Monday, March 4, 2013

Warm Winters Kill Moose

    This article details the mystery of the declining moose population in Minnesota.  From 2012 to 2013 it is estimated that the moose population in the Minneapolis region has decreased by approximately 35%.  Additionally, over the last 7 years the total population has fallen from just under 9,000 to just under 3,000 (CBS 2013).  The main question is: what is killing off all of the moose? 
    Wildlife researchers postulate that this could be attributable to many different things such as changes in habitat, climate or disease.  A more recent study has found that ticks are the main cause of the decline in the population.  The study tagged 100 moose and studied their bodies immediately after they passed away.  They found an extraordinary amount of ticks in the bodies.  The researchers connect the increased number of ticks to climate change globally and locally.  Moose in other areas like Maine and Alaska are not facing the same problems because of the colder temperatures in those regions.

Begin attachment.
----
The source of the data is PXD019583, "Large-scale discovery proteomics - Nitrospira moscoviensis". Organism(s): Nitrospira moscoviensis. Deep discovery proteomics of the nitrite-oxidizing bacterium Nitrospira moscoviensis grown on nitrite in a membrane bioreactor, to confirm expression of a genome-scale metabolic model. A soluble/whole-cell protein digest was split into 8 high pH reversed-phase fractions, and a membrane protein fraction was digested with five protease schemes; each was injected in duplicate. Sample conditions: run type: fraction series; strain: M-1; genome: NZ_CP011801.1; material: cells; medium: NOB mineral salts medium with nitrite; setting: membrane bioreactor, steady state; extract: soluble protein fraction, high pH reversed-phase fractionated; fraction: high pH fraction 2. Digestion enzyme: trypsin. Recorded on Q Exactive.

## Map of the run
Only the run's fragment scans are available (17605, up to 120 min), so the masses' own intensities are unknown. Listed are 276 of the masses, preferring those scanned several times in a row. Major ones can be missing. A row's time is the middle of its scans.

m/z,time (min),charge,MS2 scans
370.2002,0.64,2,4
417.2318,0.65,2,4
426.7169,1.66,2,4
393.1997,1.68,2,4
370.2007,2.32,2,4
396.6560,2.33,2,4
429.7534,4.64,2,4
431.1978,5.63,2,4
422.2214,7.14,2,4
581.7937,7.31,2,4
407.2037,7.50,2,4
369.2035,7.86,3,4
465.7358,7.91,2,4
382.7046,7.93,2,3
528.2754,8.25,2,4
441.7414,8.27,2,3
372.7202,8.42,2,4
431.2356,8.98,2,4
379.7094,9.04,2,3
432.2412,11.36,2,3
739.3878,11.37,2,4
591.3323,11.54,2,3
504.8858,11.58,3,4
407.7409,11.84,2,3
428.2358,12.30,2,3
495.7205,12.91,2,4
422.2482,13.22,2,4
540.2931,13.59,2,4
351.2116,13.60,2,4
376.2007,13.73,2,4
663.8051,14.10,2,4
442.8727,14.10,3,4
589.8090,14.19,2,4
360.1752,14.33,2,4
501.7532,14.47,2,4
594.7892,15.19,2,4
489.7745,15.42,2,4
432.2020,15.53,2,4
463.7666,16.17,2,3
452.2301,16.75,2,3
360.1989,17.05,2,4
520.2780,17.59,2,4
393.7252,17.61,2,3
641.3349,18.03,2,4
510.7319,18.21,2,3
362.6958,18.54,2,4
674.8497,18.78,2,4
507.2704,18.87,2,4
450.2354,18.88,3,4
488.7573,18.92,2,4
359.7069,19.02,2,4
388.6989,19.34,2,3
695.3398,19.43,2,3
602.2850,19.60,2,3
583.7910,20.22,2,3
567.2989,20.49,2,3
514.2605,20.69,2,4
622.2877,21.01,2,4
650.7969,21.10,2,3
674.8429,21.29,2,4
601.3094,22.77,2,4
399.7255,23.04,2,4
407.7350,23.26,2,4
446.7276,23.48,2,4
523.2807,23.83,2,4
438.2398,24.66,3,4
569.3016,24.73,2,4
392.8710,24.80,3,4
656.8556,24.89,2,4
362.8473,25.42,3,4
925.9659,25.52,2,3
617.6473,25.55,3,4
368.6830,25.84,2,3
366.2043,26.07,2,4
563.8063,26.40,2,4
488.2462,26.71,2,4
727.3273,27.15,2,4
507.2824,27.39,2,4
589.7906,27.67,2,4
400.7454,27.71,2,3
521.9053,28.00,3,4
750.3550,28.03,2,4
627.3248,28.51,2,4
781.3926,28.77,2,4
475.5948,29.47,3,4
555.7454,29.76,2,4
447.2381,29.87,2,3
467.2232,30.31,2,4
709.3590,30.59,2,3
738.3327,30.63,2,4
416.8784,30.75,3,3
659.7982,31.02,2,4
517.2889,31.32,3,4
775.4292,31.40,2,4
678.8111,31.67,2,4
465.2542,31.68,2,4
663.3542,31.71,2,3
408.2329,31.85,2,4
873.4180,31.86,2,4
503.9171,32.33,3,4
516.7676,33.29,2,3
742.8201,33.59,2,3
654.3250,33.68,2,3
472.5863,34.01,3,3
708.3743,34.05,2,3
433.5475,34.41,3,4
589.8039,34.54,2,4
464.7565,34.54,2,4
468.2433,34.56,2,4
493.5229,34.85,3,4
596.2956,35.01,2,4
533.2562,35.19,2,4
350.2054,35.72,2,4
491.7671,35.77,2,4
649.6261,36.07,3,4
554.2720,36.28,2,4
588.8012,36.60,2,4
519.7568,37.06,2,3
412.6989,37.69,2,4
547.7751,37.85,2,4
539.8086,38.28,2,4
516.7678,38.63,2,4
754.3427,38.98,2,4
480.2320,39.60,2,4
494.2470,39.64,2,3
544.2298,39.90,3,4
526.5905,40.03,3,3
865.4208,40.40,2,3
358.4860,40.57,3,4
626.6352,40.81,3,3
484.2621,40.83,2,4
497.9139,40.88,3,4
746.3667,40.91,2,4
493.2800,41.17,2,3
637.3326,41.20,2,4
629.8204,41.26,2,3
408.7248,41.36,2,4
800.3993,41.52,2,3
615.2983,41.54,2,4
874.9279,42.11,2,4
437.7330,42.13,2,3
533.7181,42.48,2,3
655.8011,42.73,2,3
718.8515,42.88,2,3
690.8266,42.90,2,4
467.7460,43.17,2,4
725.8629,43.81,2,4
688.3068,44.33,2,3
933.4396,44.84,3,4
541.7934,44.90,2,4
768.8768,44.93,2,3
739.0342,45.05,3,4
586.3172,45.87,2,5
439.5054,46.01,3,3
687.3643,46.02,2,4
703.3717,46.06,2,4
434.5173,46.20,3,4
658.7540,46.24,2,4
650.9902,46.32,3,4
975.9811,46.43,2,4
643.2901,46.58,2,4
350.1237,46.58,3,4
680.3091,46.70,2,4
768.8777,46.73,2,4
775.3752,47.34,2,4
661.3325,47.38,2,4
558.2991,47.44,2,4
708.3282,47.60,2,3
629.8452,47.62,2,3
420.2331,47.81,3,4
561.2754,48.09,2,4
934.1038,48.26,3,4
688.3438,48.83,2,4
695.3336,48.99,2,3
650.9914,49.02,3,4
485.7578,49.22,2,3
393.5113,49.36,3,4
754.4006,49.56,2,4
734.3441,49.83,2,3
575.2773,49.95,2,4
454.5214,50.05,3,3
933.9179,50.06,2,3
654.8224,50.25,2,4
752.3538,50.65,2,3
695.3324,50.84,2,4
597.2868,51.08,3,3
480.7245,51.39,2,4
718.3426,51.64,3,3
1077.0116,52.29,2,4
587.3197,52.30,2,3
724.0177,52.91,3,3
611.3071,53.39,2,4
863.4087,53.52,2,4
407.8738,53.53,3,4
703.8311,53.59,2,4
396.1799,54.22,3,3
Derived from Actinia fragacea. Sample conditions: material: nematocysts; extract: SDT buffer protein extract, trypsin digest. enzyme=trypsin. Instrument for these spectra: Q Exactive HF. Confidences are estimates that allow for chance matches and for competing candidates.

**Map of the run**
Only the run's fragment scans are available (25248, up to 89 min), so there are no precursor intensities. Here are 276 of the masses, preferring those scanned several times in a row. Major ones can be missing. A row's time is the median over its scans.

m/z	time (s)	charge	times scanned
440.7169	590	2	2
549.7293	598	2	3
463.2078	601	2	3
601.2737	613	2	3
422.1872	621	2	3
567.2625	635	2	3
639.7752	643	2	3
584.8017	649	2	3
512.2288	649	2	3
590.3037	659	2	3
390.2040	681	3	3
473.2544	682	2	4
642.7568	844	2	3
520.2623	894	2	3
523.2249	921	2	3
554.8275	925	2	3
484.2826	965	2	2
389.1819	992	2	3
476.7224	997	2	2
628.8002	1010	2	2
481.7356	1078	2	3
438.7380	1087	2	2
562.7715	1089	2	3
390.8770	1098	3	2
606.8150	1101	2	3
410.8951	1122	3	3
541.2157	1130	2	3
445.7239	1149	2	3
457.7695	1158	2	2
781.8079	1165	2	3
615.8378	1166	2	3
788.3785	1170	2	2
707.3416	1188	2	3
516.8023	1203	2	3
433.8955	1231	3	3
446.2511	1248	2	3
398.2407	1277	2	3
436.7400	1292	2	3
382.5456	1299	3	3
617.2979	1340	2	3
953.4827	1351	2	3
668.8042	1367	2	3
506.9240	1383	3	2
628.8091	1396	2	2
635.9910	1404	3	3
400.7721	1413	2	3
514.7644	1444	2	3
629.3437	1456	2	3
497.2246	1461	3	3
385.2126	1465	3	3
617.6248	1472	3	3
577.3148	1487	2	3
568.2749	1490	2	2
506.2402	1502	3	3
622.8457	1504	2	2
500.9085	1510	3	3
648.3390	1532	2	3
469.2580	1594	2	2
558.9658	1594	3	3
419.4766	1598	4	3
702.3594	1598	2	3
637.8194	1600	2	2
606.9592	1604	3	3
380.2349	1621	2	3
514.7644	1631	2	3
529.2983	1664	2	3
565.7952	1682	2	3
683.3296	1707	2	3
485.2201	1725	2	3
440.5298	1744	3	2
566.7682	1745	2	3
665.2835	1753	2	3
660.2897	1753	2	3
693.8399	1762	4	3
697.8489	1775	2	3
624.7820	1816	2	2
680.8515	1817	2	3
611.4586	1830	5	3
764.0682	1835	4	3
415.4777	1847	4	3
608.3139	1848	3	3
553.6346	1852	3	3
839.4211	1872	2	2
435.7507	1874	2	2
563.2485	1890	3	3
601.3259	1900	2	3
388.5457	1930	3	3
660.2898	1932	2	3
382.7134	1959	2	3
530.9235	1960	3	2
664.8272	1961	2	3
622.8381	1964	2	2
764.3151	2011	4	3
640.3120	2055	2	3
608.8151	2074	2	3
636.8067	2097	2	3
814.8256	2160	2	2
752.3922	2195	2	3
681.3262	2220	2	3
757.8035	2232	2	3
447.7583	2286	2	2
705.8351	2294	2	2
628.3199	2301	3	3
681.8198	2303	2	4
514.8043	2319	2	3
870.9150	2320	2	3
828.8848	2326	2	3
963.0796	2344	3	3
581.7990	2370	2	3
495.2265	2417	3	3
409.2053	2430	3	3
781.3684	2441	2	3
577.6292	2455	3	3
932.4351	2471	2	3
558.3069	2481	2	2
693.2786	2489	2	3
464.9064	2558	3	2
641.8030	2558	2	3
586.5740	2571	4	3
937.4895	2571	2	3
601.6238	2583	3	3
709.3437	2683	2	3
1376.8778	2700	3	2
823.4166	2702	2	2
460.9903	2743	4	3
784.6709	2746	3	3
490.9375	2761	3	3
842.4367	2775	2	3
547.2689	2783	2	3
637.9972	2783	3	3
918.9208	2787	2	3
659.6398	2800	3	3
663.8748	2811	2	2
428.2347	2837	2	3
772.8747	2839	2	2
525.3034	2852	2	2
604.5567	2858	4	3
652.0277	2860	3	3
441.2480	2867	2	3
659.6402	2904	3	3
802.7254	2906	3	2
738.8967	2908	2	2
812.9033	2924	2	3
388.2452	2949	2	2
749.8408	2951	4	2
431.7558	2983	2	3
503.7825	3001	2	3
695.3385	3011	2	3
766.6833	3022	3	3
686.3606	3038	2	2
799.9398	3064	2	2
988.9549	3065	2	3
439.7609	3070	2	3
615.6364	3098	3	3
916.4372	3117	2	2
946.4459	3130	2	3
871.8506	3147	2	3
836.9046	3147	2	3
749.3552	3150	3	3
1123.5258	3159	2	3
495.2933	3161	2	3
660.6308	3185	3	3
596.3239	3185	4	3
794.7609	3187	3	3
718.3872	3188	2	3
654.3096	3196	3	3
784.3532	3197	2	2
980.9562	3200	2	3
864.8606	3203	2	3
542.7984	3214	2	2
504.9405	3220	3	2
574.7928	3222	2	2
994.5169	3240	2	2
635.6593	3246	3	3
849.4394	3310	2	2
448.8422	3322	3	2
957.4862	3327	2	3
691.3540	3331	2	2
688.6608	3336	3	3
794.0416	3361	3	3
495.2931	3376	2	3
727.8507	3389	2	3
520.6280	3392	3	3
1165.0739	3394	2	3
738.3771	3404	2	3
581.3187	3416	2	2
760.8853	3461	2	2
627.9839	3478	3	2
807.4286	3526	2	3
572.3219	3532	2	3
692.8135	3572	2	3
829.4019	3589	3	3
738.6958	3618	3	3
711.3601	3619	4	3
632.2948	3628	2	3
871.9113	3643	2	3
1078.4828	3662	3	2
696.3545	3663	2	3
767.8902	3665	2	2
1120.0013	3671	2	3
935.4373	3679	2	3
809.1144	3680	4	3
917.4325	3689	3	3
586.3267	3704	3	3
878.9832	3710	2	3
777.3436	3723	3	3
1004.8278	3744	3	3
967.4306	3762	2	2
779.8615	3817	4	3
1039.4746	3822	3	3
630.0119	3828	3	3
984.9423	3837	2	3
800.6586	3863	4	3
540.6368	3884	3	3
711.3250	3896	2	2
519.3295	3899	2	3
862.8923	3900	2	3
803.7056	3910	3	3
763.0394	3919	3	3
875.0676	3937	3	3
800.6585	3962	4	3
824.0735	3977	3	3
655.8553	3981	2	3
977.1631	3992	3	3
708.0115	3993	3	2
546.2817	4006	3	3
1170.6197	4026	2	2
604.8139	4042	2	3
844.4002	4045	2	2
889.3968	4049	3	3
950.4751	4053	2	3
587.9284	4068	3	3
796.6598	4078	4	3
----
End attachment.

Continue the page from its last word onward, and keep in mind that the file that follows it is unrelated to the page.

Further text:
The area cancelled the fall hunting season in a last resort to assist the moose population.  I find this problem extremely perplexing.  The problem in this case is not over hunting or something that can be easily controlled.  It appears to be a small piece of a larger problem.  I would like to know if there is an economic short run solution that could help these moose.  Is there a feasible way to privatize this situation?  Although it seems cruel, it might be more cost effective to let the moose population die out in the area.  The people value the moose for hunting and as a local luxury.  It is really a race against the clock before the population dissipates, but there are currently no major solutions proposed. I believe that this scenario raises extremely difficult questions because it requires a short run solution to a long run problem.
--Ken Jee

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